The traditional epicenter of American gambling has been Las Vegas and Atlantic City casinos. Placing a bet used to mean wagering in person at a blackjack table, slot machine, or racetrack. However, as more US states legalise online sports betting, latent public demand is making itself known. Sports betting is performing a total eclipse on time-honoured casinos.
The trend is most obvious in New Jersey, the first state to permit online bookmakers to operate in 2018. It is estimated that 93.6% of all gaming revenue came from online sportsbooks in 2020. Both in terms of scale and proportion this shadows over Nevada’s longtime reputation for being the gambling capital of the United States.
Developments in the past several years have led to land-based casino operators to begin positioning themselves for the turning tide. One such operator, Las Vegas Sands, has publicly commented on their intention to move into online sports betting.
While Las Vegas Sands has in the past been vocal against online gambling, CEO Rob Goldstein has been reported to have entered discussion with well-known online gambling software providers. Other land-based casino organisations are partnering with international bookmakers who need a domestic attache to enter the market, as Century Casinos has done with Bet365 in Colorado.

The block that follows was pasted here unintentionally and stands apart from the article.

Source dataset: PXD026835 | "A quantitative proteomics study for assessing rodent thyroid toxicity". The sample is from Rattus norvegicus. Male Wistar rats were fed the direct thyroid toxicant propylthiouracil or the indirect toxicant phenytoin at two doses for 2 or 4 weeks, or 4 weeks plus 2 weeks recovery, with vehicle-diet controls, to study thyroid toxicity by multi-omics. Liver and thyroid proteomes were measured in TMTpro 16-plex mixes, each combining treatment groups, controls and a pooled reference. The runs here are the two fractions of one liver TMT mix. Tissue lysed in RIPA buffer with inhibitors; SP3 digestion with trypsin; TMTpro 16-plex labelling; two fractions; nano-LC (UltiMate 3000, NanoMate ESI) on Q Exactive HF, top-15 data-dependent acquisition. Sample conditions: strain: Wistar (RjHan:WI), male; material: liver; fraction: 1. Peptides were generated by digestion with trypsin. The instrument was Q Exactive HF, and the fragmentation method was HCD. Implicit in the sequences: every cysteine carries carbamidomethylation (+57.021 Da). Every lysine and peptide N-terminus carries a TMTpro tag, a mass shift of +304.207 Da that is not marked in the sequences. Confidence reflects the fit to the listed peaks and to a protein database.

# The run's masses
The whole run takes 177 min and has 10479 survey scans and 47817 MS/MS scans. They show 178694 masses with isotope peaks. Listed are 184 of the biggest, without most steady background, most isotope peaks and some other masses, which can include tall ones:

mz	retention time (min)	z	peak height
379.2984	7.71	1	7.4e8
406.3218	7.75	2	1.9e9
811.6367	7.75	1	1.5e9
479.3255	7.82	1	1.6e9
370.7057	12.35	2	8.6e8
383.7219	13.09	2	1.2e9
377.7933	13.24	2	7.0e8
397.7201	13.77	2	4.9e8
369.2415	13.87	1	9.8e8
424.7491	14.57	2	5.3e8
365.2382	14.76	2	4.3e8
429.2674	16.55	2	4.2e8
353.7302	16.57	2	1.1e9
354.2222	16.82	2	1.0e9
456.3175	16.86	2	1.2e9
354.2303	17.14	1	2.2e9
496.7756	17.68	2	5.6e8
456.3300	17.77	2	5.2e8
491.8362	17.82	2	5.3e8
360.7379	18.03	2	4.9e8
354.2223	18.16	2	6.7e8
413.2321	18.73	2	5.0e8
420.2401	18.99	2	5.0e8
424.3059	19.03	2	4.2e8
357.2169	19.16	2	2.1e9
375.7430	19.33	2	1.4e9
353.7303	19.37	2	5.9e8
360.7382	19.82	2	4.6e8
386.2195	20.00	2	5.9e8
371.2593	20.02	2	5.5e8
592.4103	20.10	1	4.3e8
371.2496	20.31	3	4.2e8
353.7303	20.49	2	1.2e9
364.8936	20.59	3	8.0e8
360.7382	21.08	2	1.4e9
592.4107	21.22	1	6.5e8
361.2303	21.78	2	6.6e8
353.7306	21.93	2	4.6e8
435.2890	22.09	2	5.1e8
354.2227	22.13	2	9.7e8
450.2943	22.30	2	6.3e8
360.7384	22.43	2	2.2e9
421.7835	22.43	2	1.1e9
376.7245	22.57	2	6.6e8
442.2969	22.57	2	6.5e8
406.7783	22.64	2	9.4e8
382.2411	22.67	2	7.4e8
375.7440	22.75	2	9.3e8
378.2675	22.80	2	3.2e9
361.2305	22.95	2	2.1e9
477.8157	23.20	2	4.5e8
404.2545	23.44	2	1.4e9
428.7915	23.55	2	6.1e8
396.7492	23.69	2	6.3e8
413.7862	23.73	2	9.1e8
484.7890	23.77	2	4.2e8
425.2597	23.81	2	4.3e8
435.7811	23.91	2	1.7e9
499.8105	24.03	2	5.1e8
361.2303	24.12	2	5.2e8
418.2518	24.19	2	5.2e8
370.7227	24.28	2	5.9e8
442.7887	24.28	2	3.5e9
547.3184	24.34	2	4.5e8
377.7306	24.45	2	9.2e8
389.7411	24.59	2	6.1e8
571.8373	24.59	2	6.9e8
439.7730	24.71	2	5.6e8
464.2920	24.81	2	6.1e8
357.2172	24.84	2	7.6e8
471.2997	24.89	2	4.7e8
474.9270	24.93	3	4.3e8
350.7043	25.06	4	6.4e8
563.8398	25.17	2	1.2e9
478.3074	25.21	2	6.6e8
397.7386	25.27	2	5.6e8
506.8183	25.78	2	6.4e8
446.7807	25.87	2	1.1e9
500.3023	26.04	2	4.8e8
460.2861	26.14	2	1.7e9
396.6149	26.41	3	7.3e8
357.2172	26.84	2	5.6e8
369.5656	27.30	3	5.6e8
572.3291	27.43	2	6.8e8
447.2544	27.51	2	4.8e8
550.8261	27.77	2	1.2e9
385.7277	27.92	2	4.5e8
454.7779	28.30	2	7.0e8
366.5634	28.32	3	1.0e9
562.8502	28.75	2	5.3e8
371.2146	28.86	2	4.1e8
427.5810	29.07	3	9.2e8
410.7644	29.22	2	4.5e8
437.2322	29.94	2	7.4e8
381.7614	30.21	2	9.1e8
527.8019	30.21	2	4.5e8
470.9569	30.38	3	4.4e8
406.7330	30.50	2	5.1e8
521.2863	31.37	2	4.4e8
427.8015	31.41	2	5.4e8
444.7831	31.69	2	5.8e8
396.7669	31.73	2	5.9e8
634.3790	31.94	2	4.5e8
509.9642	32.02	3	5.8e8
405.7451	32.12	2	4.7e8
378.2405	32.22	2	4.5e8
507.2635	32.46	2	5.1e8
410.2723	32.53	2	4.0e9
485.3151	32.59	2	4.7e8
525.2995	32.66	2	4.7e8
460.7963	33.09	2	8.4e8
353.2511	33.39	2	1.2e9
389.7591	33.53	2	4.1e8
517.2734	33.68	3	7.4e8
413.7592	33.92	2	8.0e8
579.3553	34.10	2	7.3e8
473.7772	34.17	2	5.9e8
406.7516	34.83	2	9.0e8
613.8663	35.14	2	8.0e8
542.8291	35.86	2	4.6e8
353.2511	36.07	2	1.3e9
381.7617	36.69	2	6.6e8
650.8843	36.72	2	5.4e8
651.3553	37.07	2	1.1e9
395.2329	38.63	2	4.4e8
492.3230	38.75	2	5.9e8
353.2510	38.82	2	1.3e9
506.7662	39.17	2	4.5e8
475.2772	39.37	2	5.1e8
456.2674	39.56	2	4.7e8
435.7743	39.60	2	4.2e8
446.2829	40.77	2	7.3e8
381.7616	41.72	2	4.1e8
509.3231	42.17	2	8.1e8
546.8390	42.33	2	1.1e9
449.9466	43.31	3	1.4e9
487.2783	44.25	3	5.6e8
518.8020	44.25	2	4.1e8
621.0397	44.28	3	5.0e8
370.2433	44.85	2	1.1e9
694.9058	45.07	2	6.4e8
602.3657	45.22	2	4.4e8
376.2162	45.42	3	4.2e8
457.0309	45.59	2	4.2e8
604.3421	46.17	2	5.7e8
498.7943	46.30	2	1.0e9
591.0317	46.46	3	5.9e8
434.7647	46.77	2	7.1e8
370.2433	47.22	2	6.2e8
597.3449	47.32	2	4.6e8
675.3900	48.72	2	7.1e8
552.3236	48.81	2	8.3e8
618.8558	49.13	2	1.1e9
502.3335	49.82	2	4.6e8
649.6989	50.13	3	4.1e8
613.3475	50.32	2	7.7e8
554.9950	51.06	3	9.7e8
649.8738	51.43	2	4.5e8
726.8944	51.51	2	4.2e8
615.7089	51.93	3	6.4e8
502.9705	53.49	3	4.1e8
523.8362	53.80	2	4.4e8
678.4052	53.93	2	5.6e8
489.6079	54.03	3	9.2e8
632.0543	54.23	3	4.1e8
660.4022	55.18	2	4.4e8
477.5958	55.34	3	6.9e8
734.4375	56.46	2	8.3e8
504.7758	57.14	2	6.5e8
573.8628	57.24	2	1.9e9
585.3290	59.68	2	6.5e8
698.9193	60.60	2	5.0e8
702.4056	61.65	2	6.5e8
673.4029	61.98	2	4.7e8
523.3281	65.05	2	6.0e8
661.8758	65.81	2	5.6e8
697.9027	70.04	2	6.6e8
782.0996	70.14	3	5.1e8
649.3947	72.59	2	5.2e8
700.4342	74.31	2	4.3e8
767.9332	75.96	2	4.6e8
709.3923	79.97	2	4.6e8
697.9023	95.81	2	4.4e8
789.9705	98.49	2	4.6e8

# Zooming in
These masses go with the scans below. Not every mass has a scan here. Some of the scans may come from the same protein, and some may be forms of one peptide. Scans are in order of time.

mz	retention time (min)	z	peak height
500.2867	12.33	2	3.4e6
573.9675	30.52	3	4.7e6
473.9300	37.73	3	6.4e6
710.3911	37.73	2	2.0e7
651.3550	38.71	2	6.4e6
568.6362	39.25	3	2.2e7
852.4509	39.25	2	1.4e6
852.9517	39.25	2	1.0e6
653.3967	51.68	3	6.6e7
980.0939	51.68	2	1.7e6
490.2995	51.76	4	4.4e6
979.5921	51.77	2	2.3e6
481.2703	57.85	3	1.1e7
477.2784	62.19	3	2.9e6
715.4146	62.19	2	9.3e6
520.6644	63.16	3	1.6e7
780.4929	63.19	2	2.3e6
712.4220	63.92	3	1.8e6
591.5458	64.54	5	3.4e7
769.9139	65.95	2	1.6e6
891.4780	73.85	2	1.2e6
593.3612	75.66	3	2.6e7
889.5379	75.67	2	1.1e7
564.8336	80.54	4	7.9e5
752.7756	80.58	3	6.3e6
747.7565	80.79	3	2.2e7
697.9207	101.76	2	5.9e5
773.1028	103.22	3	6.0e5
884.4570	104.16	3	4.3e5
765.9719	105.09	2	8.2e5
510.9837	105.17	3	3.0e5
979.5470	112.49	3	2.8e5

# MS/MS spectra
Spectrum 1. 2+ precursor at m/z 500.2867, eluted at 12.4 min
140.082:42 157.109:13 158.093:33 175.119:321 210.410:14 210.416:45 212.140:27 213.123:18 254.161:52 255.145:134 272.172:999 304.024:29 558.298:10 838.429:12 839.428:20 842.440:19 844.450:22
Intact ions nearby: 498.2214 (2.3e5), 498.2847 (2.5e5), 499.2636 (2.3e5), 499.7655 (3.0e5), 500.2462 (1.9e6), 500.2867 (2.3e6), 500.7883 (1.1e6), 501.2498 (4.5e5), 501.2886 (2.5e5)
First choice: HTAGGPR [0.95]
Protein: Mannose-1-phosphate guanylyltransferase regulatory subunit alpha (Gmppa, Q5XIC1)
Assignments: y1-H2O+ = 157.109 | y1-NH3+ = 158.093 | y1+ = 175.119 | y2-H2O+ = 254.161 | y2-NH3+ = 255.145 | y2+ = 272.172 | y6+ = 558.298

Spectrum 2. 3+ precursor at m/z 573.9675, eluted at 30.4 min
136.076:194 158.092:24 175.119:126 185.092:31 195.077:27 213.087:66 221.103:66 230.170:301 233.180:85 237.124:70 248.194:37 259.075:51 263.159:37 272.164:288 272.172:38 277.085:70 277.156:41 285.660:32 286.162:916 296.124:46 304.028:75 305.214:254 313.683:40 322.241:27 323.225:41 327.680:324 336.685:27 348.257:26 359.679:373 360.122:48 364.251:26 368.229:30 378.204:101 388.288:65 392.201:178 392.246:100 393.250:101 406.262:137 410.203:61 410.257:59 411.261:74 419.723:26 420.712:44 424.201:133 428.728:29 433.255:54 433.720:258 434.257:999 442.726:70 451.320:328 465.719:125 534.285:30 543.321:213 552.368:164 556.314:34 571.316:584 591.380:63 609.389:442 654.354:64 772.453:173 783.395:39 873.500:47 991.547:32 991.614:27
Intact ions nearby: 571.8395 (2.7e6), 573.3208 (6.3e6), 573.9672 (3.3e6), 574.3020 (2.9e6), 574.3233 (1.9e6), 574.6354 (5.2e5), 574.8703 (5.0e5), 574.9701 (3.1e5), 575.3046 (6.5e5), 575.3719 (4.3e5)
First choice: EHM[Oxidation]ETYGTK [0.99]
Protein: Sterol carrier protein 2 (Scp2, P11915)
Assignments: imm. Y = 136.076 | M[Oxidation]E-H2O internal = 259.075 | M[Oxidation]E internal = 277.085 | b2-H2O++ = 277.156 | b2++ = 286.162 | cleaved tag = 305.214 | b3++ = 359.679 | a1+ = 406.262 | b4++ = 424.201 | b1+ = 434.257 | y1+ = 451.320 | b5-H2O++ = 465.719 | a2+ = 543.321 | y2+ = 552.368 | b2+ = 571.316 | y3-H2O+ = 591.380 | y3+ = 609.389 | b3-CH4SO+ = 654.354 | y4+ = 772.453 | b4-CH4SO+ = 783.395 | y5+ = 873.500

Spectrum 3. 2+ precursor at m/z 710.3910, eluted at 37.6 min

Widespread online casino gaming remains on the horizon, and so casino operators are for the moment forced to endeavor into the unfamiliar. Many state governments treat online casino gaming with tighter restrictions and steeper player protection protocols, and are therefore more hesitant to legalise this gambling product.
Looking ahead, the future of land-based casino gaming remains uncertain. If appearing in person at a casino becomes a pastime of yesteryear, something done more for tourism than regular playing, the bread and butter of retail casinos may be undercut. The monopoly of Las Vegas, Atlantic City, and tribal casinos is being democratised and decentralised, pulled towards an offering outside their wheelhouses.
While it can be argued that players may still prefer to wager in person, the example of Iowa’s sports betting legislation casts doubt on this assumption. Online sports betting has been legal in Iowa since mid-2019, but to open an account players were required to appear in person to register. Now that this added step is being removed, revenues are projected to increase substantially. In times of home-shelter and lockdown, online always trumps retail.
This article does not necessarily reflect the opinions of the editors or management of EconoTimes